Dagny tracks down James Taggart and announces the only solution to save Taggart Transcontinental. The Rio Norte Line must be saved, but the only timely way to do it is by using Rearden Metal--yet, the stockholders, legislators, etc., will have nothing of it! Dagny announces that she would take all risk for herself, creating a small company called the John Galt Line, which would assume all subsequent work required of the Rio Norte Line. Even as Taggart listens to a plan of reason that would bring him out of his spineless hiding, he plots of things to put over her--making sure that she realizes that if she fails, TT will not be held responsible, that she would not be able to re-assume her position as VP afterwards. Moreover, Taggart begins outlining contracts, binding her to return the line if she succeeds--moocher inherent. Dagny agrees to do this, not realizing the significance of the stigma, but wanting purely to spite them all by doing the impossible.

Although Francisco would deny her the money necessary to start her Line (while revealing his bitter unrequitted love for her), Dagny would receive ample support from men like Wyatt, Dannager, and Rearden--Rearden who does not view his contribution as a favor, but as an investment for the showcase of his metal. Ironically, although Taggart Transcontinental is under the rule of supposedly-exploited-friendly executives, they would not help this unwanted Line reduced to begging for alms--nor would banks or anyone else who does not have an immediate personal stake in it.

Rearden is faced with a bunch of people to deal with, when his mother makes a sudden unprecedented appearance in his office. She demands that he gives Philip a job, even though Philip wouldn't know how to do anything (and doesn't he hate Rearden Steel because Friends of the Globe deems it as evil?). As she attempts to sell Rearden the idea that virtue is the giving of the undeserved, it becomes apparent that the so-called "exploited" now attempting to leech off the exploiters--the very act of Philip wanting to attain a job here, where he would be purely useless, could only mean that he wishes to mooch off it.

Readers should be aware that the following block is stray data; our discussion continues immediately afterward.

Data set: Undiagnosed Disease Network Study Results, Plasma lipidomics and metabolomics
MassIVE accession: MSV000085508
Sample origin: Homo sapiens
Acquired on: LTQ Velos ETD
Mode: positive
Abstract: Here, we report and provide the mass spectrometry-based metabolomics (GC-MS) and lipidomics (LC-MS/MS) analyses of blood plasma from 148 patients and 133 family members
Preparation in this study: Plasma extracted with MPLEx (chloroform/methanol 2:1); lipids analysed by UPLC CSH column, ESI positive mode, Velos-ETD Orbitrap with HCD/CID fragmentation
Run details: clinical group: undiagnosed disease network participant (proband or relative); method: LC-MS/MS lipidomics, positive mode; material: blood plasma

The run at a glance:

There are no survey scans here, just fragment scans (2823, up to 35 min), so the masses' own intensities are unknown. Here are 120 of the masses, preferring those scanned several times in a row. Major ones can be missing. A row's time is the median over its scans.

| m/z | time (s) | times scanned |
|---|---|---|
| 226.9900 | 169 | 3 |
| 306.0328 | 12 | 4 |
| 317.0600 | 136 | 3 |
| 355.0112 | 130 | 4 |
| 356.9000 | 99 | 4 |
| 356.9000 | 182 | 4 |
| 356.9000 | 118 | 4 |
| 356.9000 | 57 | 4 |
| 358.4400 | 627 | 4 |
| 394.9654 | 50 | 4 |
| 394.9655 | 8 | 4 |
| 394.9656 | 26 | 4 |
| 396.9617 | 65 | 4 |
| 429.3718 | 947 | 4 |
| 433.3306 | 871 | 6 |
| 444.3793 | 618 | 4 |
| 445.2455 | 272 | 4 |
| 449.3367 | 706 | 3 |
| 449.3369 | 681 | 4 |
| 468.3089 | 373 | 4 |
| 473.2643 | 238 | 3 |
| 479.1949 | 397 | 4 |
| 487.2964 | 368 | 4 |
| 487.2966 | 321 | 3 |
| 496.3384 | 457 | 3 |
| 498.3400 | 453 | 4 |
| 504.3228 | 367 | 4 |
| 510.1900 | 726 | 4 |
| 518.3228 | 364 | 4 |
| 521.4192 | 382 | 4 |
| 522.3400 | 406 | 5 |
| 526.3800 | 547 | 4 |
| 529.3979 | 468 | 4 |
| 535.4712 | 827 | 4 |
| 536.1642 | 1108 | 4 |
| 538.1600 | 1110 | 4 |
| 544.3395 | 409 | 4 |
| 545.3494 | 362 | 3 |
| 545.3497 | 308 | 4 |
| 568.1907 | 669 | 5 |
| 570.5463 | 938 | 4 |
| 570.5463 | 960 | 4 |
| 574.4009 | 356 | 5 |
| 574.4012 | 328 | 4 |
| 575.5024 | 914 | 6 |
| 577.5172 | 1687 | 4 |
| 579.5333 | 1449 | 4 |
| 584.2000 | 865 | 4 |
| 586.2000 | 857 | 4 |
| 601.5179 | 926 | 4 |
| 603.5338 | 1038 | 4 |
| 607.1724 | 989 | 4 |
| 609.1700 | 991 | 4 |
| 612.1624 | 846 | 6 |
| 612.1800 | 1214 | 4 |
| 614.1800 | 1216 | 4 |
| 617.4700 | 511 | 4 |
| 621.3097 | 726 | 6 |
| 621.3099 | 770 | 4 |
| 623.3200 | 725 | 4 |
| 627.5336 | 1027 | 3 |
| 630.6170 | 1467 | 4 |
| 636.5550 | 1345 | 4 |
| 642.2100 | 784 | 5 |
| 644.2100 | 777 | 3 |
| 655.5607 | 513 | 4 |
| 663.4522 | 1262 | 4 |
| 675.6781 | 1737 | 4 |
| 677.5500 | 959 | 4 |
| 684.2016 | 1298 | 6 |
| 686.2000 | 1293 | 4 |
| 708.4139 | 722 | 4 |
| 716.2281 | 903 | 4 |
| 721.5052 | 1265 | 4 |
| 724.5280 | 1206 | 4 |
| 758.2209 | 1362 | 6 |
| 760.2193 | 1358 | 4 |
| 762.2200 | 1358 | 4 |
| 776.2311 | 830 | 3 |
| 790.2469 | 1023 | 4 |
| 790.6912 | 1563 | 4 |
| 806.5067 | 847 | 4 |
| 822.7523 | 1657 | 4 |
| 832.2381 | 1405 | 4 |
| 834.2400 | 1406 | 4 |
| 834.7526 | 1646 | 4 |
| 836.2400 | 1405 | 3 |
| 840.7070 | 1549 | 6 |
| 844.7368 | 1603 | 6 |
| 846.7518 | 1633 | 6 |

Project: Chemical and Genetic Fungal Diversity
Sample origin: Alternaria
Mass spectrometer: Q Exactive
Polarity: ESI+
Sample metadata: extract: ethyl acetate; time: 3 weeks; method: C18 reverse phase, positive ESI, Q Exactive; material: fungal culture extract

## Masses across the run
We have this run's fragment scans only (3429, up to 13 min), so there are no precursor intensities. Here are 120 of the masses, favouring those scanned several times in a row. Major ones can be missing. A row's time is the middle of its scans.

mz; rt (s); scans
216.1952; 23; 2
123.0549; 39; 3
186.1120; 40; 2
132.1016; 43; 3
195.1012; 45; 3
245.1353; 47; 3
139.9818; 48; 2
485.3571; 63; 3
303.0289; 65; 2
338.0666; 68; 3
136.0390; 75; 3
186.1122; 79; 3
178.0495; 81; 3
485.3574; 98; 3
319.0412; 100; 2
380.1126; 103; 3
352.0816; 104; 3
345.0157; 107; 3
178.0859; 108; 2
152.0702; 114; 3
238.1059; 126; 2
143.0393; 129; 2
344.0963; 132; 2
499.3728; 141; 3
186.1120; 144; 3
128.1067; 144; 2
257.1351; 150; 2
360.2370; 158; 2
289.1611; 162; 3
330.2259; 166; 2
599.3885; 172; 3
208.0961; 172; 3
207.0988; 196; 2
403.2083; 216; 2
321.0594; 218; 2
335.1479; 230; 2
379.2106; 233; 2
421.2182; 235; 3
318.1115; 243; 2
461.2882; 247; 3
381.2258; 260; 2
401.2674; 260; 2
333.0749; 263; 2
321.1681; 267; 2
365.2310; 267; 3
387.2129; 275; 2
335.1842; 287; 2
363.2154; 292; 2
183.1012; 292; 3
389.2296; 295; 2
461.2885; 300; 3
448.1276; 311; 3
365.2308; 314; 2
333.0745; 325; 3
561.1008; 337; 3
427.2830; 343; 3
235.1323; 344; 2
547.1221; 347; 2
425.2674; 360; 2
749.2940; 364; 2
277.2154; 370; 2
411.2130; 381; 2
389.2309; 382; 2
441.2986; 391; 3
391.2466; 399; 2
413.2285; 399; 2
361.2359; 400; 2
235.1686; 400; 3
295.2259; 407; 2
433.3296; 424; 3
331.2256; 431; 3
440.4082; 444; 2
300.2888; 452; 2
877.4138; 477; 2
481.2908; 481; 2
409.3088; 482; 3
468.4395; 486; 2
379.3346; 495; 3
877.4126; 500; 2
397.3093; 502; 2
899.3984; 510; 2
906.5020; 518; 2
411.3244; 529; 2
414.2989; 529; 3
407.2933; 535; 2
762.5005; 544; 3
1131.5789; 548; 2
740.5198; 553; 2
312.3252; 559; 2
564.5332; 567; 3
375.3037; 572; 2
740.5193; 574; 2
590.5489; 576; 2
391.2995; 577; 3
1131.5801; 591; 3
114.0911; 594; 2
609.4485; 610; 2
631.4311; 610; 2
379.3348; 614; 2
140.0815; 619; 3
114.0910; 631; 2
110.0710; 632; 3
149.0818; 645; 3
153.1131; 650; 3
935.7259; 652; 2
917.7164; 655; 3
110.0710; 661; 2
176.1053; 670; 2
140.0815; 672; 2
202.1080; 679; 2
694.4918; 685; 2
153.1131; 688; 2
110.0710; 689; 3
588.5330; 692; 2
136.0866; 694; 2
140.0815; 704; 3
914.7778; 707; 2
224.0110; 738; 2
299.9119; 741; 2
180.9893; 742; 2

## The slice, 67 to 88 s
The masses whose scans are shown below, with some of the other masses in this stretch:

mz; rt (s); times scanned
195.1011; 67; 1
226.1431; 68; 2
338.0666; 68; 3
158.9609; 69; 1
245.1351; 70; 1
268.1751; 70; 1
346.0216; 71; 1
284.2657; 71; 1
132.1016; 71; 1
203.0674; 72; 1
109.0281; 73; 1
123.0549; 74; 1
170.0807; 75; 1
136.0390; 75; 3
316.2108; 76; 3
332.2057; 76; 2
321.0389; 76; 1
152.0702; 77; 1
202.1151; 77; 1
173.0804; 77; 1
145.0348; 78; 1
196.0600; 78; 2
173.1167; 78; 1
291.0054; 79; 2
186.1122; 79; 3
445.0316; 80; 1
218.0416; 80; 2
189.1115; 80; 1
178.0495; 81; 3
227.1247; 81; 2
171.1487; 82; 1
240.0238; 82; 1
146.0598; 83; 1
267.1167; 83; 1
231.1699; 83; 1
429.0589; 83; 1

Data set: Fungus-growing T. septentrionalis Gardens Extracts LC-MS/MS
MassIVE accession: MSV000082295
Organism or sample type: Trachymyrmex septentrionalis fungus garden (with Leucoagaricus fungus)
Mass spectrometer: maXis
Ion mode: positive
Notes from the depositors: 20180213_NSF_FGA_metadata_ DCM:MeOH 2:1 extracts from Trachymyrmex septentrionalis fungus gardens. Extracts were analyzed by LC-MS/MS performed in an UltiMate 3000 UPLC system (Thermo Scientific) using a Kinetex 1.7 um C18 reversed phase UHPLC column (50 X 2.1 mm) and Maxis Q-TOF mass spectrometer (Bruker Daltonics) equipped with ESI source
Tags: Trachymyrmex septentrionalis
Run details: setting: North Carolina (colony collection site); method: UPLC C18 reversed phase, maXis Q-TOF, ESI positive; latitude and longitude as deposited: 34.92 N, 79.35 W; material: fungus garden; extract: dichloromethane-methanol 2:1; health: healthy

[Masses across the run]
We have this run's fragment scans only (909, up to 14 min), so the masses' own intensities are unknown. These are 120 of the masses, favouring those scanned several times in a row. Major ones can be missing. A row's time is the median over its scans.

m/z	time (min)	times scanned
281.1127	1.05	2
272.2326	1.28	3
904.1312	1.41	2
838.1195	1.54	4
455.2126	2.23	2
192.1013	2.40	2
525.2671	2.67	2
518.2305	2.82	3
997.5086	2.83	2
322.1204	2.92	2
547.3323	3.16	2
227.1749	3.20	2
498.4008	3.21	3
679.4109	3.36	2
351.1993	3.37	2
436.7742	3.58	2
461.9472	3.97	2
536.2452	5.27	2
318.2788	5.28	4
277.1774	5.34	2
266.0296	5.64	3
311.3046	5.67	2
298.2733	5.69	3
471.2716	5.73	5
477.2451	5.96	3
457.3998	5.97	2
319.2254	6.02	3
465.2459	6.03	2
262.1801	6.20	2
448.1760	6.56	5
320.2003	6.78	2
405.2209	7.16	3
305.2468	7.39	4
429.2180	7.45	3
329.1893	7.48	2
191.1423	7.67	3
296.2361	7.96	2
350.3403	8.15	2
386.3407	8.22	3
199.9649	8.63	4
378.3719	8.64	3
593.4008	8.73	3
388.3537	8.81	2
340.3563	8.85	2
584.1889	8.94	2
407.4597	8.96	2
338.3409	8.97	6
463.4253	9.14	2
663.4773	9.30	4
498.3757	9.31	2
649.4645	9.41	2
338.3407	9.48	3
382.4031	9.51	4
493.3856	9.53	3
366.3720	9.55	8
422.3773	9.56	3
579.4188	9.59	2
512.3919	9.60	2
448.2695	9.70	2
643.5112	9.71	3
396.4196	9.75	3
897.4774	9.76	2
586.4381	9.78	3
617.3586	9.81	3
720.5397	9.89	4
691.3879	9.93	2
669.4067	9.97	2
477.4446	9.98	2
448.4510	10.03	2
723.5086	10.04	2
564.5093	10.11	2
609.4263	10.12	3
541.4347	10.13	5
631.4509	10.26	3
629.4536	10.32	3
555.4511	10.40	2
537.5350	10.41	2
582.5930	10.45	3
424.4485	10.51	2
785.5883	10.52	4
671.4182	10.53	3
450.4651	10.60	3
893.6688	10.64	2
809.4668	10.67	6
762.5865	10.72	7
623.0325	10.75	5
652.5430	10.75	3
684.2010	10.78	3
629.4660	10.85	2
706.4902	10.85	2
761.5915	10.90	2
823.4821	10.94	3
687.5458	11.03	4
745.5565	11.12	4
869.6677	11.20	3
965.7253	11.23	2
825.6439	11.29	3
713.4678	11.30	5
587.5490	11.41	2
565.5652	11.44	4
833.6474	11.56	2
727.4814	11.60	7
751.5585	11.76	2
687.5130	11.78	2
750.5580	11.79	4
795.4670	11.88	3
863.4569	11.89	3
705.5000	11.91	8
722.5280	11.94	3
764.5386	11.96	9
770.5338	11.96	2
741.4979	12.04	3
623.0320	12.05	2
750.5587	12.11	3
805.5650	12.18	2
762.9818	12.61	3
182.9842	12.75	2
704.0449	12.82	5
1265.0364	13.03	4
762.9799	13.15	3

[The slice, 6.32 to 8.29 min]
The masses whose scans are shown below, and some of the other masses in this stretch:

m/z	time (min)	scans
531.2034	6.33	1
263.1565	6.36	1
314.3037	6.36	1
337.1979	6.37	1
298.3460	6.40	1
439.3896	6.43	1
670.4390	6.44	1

Contrast Rearden's dealing with Mr. Ward, a harvesting-equipment owner in dire need of steel to persist. Like Rearden's mother, Ward comes to beg--but Ward begs with acknowledgment of his status, that he is helpless, and understanding of how Rearden Metal might be at peak-production already and gratitude that Rearden would help. Rearden's mother seems to expect alms from him without gratitude, to expect him to bend down despite his load, perhaps even ignorant of it. The fact that Rearden is willing to save Ward's life--the livelihood of his business--sheds a different light on the so-called exploiter that he is considered to be. Why would he help this man when he can make profits elsewhere? The fact is that the man, like he, is good, and he cannot bear the loss of another good man--moreover, he can handle the burden. This, an exploiter, helping a begger.

When the Equalization of Opportunity Bill is enacted, it becomes clear who the exploited is. Rearden, in his tendency to action, as required to run a productive business, has not harmed anyone, but has been exploited by incumbents and those ignorant of the real national crisis.

The traditionally-accepted exploiters have become the exploited in this chapter, as the heroes give their life-blood in order to continue their work--actions needed in order to run the things to save the world. The heroes work through hectic schedules attempting to continue their work, battling the lack of good men and resources and the stifling laws. Despite the miasma of injustice, Rearden manages to continue "business as usual," as he lets the epiphany of a new bridge design carry him away from the tsunamis of despair threatening to drown him.

(The chapter begins and ends with the prospects of an incredible bridge of Rearden Metal--the ending promises a better one. Subtle weave of hope.)